Robotic surgery is an advanced method of surgery using leading-edge technology to perform minimally invasive procedures. These procedures are associated with potential benefits including:

  • Less trauma to the body
  • Less postoperative pain
  • Shorter hospital stays
  • Faster recovery

The robot is a sophisticated medical device that allows surgeons to operate through tiny incisions. The surgeon is stationed at a console and guides the robot’s every movement. The robot translates the surgeon’s hand motions to perform even the most complex and delicate procedures. Specialized micro-instruments used by the robot allow for greater range of motion than the human hand, resulting in unprecedented precision and control. The surgeon sees high-resolution, three-dimensional images of the robot’s every move on a state-of-the-art camera.

What does robotic heart surgery treat?

When your heart condition is no longer responsive to medication or other non-invasive cardiovascular interventions, surgery is most likely the next treatment option. For decades, the majority of cardiac operations required opening the chest, allowing the physician wide access to the entire heart and heart vessels.

Why choose Ohio State for robotic heart surgery?

Ten years after performing the nation’s first robotic heart surgery, Ohio State's Ross Heart Hospital continues to pioneer robotic surgery as one of a small number of active training centers in the United States using one of the Da Vinci Systems worldwide. By establishing these robotic procedures as the standard of care, the Ross Heart Hospital builds on its tradition of innovative cardiac surgical techniques, training surgeons who specifically come to Ohio State's Center for Advanced Robotic Surgery to become experts in the robotic field.

Ohio State’s Heart and Vascular Center cardiothoracic surgery experts have led the development of many procedures widely used today, and are focused on continued innovation and development of new therapies and techniques.

We perform the following robotic heart procedures:

The Da Vinci® Robot System involves using a tiny camera with multiple lenses inserted into your chest, providing a three-dimensional image of the heart.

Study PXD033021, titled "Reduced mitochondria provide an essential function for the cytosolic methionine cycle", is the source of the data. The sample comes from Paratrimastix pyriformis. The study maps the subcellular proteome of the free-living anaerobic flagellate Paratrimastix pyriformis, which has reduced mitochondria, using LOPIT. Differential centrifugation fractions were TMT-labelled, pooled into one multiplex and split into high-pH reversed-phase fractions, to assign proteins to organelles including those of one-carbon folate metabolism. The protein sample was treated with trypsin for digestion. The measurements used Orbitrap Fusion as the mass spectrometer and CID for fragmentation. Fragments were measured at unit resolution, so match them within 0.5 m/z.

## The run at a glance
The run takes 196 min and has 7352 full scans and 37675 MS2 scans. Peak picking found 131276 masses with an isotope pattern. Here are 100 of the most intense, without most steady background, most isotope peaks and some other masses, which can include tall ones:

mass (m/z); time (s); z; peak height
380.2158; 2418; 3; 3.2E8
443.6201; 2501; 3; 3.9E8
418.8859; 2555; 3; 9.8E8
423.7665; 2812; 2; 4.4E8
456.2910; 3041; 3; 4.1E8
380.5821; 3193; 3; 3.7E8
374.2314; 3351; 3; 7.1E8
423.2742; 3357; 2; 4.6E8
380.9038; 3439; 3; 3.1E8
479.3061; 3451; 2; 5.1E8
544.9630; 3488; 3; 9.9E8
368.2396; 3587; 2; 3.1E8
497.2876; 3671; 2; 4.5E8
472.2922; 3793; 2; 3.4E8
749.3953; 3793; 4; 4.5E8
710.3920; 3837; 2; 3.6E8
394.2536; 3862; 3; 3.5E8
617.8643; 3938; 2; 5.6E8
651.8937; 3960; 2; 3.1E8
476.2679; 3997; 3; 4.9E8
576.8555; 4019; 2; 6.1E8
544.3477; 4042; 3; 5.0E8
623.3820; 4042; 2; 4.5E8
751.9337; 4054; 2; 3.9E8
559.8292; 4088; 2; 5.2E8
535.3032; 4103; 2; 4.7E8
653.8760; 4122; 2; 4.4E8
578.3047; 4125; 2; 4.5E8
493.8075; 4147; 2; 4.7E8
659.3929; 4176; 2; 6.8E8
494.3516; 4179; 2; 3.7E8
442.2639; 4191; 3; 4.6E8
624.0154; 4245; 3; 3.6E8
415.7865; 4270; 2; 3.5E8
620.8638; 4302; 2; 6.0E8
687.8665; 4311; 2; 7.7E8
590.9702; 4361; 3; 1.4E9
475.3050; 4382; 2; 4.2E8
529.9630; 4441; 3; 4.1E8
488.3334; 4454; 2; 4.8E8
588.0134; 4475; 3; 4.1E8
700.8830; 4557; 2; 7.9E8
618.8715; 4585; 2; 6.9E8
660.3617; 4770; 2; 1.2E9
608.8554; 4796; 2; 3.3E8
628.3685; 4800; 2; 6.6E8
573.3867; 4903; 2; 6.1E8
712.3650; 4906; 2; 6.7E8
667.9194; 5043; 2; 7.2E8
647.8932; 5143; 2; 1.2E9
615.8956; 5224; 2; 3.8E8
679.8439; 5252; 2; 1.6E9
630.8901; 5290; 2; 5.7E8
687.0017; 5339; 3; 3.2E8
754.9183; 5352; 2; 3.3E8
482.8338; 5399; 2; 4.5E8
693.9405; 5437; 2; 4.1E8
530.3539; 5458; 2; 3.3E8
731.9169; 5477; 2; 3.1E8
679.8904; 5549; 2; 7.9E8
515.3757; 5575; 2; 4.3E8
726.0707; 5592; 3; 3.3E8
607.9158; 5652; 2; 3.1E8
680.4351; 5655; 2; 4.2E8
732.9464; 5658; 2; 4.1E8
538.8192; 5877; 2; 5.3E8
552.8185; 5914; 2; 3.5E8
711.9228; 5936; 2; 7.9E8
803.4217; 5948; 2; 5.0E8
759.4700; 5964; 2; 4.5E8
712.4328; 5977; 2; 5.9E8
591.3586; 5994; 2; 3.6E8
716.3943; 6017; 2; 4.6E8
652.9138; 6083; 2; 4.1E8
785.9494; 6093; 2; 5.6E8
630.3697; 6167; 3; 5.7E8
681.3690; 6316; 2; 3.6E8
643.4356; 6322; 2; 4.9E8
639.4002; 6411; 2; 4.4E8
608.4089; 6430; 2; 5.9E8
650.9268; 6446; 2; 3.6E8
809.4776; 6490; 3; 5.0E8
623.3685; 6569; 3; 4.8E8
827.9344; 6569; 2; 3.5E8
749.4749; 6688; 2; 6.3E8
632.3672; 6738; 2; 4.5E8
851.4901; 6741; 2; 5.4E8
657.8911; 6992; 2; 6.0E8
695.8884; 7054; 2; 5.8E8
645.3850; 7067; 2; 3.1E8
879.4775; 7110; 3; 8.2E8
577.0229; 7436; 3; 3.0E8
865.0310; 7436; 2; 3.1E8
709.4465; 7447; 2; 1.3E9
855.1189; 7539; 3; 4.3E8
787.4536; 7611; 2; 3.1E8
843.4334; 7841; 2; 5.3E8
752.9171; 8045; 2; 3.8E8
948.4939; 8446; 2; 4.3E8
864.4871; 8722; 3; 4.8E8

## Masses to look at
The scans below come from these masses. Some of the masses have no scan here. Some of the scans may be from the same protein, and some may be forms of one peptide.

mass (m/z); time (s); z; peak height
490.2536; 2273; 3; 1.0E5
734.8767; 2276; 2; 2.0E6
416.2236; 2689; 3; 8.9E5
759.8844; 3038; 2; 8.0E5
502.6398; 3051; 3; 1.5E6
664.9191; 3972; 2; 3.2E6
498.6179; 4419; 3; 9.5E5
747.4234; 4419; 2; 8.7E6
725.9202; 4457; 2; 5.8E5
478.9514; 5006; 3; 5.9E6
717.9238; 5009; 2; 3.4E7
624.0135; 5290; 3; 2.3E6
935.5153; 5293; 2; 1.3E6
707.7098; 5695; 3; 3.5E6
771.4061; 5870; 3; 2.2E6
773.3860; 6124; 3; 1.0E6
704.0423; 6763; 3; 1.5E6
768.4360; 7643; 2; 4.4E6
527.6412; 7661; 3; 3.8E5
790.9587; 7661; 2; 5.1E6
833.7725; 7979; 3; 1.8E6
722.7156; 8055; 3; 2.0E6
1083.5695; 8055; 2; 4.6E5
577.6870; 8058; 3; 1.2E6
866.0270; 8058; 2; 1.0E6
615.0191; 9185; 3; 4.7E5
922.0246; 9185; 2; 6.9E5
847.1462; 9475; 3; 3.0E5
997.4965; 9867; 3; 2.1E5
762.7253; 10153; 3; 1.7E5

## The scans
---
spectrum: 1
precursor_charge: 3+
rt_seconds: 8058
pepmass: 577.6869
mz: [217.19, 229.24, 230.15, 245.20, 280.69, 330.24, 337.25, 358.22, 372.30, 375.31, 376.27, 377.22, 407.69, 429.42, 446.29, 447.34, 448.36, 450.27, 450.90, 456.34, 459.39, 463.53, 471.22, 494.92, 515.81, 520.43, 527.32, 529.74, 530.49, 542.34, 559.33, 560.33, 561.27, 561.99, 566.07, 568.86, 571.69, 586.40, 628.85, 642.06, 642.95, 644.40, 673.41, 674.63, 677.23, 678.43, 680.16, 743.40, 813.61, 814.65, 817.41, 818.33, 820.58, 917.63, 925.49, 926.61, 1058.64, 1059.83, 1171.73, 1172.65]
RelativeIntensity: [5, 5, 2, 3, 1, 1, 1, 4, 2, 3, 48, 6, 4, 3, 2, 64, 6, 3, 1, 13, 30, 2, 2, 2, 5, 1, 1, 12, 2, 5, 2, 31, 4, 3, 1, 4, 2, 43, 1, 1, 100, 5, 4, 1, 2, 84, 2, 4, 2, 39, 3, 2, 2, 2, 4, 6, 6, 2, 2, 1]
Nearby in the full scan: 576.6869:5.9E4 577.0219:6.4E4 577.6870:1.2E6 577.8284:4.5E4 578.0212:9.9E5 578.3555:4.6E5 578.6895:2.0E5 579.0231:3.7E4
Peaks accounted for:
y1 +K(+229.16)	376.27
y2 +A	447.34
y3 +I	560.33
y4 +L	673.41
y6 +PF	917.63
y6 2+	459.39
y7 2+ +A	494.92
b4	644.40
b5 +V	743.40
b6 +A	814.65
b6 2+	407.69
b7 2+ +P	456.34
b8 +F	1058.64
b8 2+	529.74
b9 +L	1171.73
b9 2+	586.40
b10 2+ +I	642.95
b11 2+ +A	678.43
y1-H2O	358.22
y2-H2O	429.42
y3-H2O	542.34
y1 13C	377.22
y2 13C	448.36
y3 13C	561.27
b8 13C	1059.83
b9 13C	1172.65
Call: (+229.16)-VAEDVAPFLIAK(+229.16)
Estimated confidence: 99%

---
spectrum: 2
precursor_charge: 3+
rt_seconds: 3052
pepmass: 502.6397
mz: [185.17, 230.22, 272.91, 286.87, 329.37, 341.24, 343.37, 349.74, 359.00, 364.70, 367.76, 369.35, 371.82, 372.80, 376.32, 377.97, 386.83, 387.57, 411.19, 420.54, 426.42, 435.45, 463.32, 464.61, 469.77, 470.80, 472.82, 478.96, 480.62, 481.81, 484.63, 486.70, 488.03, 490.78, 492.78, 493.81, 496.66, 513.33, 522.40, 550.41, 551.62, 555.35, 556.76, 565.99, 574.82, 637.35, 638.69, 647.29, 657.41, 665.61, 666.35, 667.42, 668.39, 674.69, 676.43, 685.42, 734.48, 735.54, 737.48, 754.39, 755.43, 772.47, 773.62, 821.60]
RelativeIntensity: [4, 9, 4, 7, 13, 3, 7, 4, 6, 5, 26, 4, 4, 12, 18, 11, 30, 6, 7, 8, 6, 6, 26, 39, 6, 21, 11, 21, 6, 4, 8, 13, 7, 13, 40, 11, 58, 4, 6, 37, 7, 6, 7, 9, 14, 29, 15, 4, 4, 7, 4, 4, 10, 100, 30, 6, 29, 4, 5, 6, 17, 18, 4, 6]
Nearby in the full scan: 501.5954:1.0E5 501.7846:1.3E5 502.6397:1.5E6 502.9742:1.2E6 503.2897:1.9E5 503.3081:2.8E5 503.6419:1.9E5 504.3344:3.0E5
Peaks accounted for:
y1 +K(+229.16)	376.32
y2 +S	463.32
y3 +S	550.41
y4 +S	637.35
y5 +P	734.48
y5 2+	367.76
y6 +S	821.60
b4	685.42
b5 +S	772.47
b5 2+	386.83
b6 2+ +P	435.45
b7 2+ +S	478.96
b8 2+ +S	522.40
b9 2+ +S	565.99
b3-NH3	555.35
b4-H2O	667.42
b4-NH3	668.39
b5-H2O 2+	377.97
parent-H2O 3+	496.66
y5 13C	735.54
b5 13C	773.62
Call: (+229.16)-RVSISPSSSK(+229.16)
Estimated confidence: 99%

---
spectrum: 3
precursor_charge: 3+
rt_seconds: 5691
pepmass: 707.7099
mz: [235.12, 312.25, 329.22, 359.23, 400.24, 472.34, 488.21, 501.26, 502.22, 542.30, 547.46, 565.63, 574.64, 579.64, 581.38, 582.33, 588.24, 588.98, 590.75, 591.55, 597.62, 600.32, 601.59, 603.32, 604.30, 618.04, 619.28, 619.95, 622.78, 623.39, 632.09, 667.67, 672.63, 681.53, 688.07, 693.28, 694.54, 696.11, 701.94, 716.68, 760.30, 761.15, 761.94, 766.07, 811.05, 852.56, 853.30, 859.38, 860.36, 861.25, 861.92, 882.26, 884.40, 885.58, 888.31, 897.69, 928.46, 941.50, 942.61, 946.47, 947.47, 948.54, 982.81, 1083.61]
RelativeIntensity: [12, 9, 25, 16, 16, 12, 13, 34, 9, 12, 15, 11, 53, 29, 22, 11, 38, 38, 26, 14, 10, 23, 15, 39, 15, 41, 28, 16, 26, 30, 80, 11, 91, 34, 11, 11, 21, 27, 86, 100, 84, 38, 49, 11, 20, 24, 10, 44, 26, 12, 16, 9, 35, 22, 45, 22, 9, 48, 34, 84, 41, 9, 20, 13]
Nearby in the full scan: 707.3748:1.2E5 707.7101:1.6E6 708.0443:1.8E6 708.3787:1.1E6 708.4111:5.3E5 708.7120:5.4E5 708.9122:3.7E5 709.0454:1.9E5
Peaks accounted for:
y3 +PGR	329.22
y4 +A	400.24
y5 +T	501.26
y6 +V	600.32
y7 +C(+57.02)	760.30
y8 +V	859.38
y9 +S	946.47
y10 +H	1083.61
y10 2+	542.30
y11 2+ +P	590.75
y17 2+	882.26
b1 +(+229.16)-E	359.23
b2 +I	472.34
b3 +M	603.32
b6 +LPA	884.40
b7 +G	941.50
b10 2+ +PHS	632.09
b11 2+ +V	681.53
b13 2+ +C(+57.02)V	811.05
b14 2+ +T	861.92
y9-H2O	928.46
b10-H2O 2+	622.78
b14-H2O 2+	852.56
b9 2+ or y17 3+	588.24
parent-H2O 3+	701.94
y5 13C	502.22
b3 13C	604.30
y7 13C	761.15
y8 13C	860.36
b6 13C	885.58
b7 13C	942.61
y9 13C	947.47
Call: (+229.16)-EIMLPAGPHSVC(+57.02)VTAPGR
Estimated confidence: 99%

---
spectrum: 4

Traditionally, open-heart surgery involves a full incision of the breastbone that averages 9 to 10 inches in length. With robot intervention, the use of tools to hold the chest cavity open during the latter part of surgery is minimized, resulting in less post-surgical chest discomfort for you and fewer rib fractures. Also, the camera and robotic arms provide your surgeon with much better visualization and dexterity.

What to expect during robotic heart surgery

Preparing for your procedure

Prior to your robotic heart surgery, you’ll meet with your doctor to discuss your medical history, the medicines you take and any questions you have about the procedure.

Depending on the reason for your surgery, your surgeon may schedule tests such as:

  • Electrocardiogram (EKG/ECG) – A test that records the electrical activity of the heart
  • CT angiogram (CTA - computed tomography angiogram) – An imaging procedure that uses CT technology to produce cross-sectional, detailed images of blood vessels
  • Pulmonary function tests – Tests to measure the lungs’ ability to exchange oxygen and carbon dioxide appropriately
  • Chest X-ray – A radiograph or picture of the heart and lungs including blood vessels, ribs and bones of the spine

During your procedure

Your surgeon, at a nearby computer workstation, watches through a viewport to see inside the chest and uses a pair of joysticks to manipulate two precisely engineered robotic arms. The arms hold specially designed surgical instruments that mimic the actual movement of the surgeon's hands on the joysticks.

Using the robotic technology, only three holes – each about the diameter of a pencil – are needed to complete the surgery. The system cannot be programmed, nor can it make decisions on its own. The Da Vinci® System requires that every surgical maneuver be directed by your surgeon from the console, while the cardiac surgical team remains at your bedside.

After your procedure

After surgery, your surgeon updates your family on your condition. Generally, you are awake shortly after surgery and can expect to sit up in bed the night of surgery, sipping fluids.

You can move out of bed to a chair or take short walks the next day. Pain medication is available. You may receive physical rehabilitation while in the hospital and are usually ready to go home a few days after surgery.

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